(Credit Risk/ Corporate Risk) Apply the Merton Model to Calculate Default Probability and the Distance to Default

Apply the Merton model to calculate default probability and the distance to default and describe the limitations of using the Merton model.

The Merton model, which is an example of a structural approach, is based on the premise that the technical event of default occurs only when the proprietary structure of the defaulting company is no longer considered worthwhile (V < D). Assuming that a default event is dependent on financial variables, default probability can be calculated using the Black- Scholes-Merton formula. The five relevant variables include the market risk interest rate, the maturity (when the debt expires), the debt face value (similar to an option strike price), the value of the borrowers assets, and the volatility of the assets value. The output provides the probability that the borrower will be insolvent.

In Mertons approach, the equity of a firm represents a call option on the market value of the assets. As such, the value of equity is a by-product of the market value and volatility of the assets, as well as the book value of liabilities; this implies that a firms asset volatility serves as the link between its business and financial risk. A firm’s risk structure is used to set its optimal financial structure, which in turn affects equity due to the probability of shareholders losing their investments due to default.
The default probability using the Merton approach and applying the Black-Scholes-Merton formula is as follows:

\(PD = N(\frac{ln(D)-ln(V_A) – r T + 0.5 \sigma_A^2 T}{\sigma_A \sqrt{T}})\) \( = N(\frac{ln(\frac{D}{V_A}) – (r + 0.5 \sigma_A^2) T}{\sigma_A \sqrt{T}}) \)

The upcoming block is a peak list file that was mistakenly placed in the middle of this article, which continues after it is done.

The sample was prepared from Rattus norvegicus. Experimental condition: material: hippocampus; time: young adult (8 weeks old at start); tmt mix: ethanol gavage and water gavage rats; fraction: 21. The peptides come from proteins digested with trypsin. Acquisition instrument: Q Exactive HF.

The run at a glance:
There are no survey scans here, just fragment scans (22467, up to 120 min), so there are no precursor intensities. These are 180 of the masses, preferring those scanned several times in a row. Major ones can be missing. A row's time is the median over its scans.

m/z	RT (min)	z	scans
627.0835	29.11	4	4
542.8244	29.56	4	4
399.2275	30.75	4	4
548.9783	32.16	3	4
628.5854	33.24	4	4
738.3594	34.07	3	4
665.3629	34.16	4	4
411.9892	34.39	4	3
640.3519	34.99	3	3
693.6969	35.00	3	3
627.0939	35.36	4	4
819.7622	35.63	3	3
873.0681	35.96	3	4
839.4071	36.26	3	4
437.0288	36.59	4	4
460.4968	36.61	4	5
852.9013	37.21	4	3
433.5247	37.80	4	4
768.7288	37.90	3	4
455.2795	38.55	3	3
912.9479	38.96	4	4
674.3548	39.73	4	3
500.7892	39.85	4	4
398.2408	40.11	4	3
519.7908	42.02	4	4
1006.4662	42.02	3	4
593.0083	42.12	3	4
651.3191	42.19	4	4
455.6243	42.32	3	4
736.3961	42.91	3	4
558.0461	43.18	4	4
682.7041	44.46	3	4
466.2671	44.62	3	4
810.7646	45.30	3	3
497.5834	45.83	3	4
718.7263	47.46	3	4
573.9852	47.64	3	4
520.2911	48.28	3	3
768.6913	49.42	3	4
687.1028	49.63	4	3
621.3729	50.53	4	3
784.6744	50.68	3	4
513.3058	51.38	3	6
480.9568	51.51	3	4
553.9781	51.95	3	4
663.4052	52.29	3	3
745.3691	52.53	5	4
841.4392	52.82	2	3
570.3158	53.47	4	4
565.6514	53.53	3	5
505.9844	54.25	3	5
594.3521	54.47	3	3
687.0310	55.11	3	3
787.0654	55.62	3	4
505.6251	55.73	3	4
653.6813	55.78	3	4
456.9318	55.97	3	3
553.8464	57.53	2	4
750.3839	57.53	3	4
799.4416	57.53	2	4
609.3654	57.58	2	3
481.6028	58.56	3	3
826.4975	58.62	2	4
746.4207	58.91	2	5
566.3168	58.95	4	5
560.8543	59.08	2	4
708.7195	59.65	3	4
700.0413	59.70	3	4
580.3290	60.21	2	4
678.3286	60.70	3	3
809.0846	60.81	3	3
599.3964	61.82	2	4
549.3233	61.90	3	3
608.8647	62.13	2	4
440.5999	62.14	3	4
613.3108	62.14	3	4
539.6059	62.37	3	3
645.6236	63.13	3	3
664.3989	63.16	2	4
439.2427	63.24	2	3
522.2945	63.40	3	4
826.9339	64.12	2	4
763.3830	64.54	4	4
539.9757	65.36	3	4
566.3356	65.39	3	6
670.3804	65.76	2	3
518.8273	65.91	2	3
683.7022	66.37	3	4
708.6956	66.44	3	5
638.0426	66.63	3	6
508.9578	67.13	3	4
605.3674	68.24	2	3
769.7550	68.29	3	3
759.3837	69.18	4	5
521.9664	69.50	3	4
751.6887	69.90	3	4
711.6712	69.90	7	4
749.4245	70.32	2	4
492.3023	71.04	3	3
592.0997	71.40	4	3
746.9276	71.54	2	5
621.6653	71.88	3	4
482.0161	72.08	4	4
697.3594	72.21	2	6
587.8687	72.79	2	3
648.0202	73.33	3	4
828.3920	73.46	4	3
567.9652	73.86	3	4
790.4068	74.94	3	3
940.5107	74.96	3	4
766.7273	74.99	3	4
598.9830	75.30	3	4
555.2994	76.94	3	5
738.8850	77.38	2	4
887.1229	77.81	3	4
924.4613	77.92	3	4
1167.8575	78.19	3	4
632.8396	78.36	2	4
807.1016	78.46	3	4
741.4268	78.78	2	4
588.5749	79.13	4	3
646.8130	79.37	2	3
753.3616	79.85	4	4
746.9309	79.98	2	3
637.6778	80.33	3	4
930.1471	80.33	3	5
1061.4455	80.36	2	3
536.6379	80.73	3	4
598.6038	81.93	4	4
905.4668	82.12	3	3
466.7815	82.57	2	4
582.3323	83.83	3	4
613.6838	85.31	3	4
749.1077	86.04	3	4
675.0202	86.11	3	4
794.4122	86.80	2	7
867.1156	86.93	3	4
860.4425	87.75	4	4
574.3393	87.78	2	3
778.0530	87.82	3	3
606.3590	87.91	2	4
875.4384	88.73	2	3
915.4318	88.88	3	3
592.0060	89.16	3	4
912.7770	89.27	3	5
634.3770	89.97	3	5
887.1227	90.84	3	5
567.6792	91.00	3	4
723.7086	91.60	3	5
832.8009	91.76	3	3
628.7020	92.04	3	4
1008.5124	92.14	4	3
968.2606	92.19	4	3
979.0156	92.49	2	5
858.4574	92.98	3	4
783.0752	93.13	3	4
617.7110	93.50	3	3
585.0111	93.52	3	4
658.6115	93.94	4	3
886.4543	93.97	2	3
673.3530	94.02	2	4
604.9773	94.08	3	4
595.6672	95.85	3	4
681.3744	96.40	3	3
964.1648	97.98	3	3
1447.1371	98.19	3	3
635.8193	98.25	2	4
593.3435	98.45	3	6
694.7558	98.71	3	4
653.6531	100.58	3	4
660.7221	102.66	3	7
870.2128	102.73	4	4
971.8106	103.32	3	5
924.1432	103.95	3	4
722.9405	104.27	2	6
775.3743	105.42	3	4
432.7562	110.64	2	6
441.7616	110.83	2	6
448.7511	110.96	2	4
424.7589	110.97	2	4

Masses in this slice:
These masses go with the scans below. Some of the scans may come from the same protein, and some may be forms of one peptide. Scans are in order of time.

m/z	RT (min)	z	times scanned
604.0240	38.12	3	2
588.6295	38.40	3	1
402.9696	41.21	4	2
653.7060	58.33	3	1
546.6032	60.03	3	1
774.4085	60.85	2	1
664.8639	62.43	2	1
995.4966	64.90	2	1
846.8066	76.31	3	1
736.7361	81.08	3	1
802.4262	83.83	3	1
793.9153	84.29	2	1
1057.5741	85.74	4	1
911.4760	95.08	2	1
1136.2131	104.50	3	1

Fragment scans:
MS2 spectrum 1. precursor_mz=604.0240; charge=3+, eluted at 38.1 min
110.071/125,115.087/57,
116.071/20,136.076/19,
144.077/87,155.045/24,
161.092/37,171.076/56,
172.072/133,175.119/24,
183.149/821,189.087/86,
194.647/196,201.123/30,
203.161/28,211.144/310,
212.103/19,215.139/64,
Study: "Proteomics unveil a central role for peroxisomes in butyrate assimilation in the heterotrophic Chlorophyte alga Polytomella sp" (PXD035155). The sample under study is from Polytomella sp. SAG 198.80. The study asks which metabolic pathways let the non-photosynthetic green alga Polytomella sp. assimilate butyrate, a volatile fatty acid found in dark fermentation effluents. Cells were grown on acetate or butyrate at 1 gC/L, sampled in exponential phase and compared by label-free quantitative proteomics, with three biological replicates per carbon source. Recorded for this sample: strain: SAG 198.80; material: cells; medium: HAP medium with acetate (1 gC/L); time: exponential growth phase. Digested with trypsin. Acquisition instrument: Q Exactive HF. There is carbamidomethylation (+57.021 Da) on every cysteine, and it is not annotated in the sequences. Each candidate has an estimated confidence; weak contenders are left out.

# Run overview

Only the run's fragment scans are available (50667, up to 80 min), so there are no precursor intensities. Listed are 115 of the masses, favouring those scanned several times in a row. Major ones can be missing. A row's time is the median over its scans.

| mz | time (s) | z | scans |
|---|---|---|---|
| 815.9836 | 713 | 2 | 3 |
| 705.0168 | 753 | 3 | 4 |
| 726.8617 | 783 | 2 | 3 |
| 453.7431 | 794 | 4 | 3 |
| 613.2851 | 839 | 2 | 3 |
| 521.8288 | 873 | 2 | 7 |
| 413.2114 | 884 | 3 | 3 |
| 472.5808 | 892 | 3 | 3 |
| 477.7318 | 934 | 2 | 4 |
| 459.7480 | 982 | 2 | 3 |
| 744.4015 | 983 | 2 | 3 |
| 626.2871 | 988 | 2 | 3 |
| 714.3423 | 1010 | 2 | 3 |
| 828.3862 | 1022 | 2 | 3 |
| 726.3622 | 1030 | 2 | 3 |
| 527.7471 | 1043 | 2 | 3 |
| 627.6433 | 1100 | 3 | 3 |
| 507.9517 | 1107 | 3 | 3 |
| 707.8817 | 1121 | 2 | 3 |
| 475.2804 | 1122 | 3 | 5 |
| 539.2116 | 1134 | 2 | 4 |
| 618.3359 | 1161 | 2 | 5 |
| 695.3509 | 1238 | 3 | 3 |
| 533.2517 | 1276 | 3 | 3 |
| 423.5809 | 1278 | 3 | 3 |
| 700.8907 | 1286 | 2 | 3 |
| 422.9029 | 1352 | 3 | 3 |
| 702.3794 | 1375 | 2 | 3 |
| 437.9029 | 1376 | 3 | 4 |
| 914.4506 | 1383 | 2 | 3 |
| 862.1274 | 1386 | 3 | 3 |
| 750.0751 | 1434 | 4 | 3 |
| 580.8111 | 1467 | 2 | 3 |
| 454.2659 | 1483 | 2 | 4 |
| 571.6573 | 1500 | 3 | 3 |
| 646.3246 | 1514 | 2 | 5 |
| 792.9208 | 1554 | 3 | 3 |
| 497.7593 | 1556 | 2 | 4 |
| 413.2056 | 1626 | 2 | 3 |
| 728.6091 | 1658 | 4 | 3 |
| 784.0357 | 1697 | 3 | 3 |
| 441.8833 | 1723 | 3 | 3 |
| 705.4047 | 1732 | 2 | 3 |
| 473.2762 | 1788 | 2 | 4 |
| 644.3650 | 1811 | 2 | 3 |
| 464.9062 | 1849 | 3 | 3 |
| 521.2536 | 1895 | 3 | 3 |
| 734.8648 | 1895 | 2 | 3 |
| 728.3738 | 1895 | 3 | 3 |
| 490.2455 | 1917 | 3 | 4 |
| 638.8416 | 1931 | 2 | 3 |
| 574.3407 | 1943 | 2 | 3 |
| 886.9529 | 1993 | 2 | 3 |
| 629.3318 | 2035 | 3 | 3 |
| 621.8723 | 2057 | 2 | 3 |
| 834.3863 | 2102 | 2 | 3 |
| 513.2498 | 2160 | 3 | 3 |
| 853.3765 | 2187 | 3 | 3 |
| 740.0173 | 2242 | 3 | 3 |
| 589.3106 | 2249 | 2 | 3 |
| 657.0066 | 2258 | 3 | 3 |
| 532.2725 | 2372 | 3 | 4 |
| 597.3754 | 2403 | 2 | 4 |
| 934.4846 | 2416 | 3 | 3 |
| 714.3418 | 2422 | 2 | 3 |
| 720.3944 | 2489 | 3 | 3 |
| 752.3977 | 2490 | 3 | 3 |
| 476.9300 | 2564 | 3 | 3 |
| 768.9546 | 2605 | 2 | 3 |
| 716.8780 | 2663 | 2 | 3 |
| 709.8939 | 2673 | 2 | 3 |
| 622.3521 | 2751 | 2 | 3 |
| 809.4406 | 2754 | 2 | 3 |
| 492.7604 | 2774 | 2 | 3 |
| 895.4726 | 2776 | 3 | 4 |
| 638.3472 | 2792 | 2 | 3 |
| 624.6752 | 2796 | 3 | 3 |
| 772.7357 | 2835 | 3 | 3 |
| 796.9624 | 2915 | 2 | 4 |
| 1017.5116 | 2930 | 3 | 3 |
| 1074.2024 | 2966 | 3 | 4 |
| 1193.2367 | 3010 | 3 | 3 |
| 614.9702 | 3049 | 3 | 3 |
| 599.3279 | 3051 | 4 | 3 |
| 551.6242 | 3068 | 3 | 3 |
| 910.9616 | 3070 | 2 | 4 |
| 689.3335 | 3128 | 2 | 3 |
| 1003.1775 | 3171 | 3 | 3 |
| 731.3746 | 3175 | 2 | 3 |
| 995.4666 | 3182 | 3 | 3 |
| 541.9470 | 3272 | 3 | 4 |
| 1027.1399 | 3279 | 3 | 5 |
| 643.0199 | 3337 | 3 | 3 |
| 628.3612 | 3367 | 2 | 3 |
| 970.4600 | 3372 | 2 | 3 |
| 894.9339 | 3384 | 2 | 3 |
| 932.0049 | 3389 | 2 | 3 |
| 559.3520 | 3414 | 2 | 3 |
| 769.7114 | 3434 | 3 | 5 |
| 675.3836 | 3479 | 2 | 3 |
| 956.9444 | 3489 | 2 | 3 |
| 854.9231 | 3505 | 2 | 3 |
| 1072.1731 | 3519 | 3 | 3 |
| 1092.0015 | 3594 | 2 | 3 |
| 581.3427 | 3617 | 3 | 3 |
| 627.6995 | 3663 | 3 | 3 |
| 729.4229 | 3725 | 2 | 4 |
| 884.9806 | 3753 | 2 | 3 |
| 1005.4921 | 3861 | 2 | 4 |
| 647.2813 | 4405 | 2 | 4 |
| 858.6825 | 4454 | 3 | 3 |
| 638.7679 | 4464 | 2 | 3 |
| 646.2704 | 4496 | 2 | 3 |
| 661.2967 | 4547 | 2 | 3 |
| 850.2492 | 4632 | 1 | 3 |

where:

In = the natural logarithm

D = debt face value

\(V_A\) = firm asset value (market value of equity and net debt)

\(r\)  = expected return in the risky world

T = time to maturity remaining

\(\sigma_A\) = volatility (standard deviation of asset values)

N = cumulated normal distribution

In the preceding equation, the components that lie within the brackets are seen as a standardized measure of the distance to the debt barrier. This distance represents a threshold beyond which a firm will enter into financial distress and subsequently default.

The distance to default (DtD) using the Merton approach (assuming T = 1) is as follows:

\( DtD = \frac{ln(\frac{D}{V_A})- r  + 0.5 \sigma_A^2 -“other payouts”}{\sigma_A} \)

There are many challenges associated with using the Merton model. Neither the asset value itself nor its associated volatility are observed. The structure of the underlying debt is typically very complex, as it involves differing maturities, covenants, guarantees, and other specifications. Because variables change so frequently, the model must be recalibrated continuously. Also, its main limitation is that it only applies to liquid, publicly traded firms. Using this approach for unlisted companies can be problematic due to unobservable prices and challenges with finding comparable prices. Finally, due to high sensitivity to market movements and underlying variables, the model tends to fall short of fully reflecting the dependence of credit risk on business and credit cycles.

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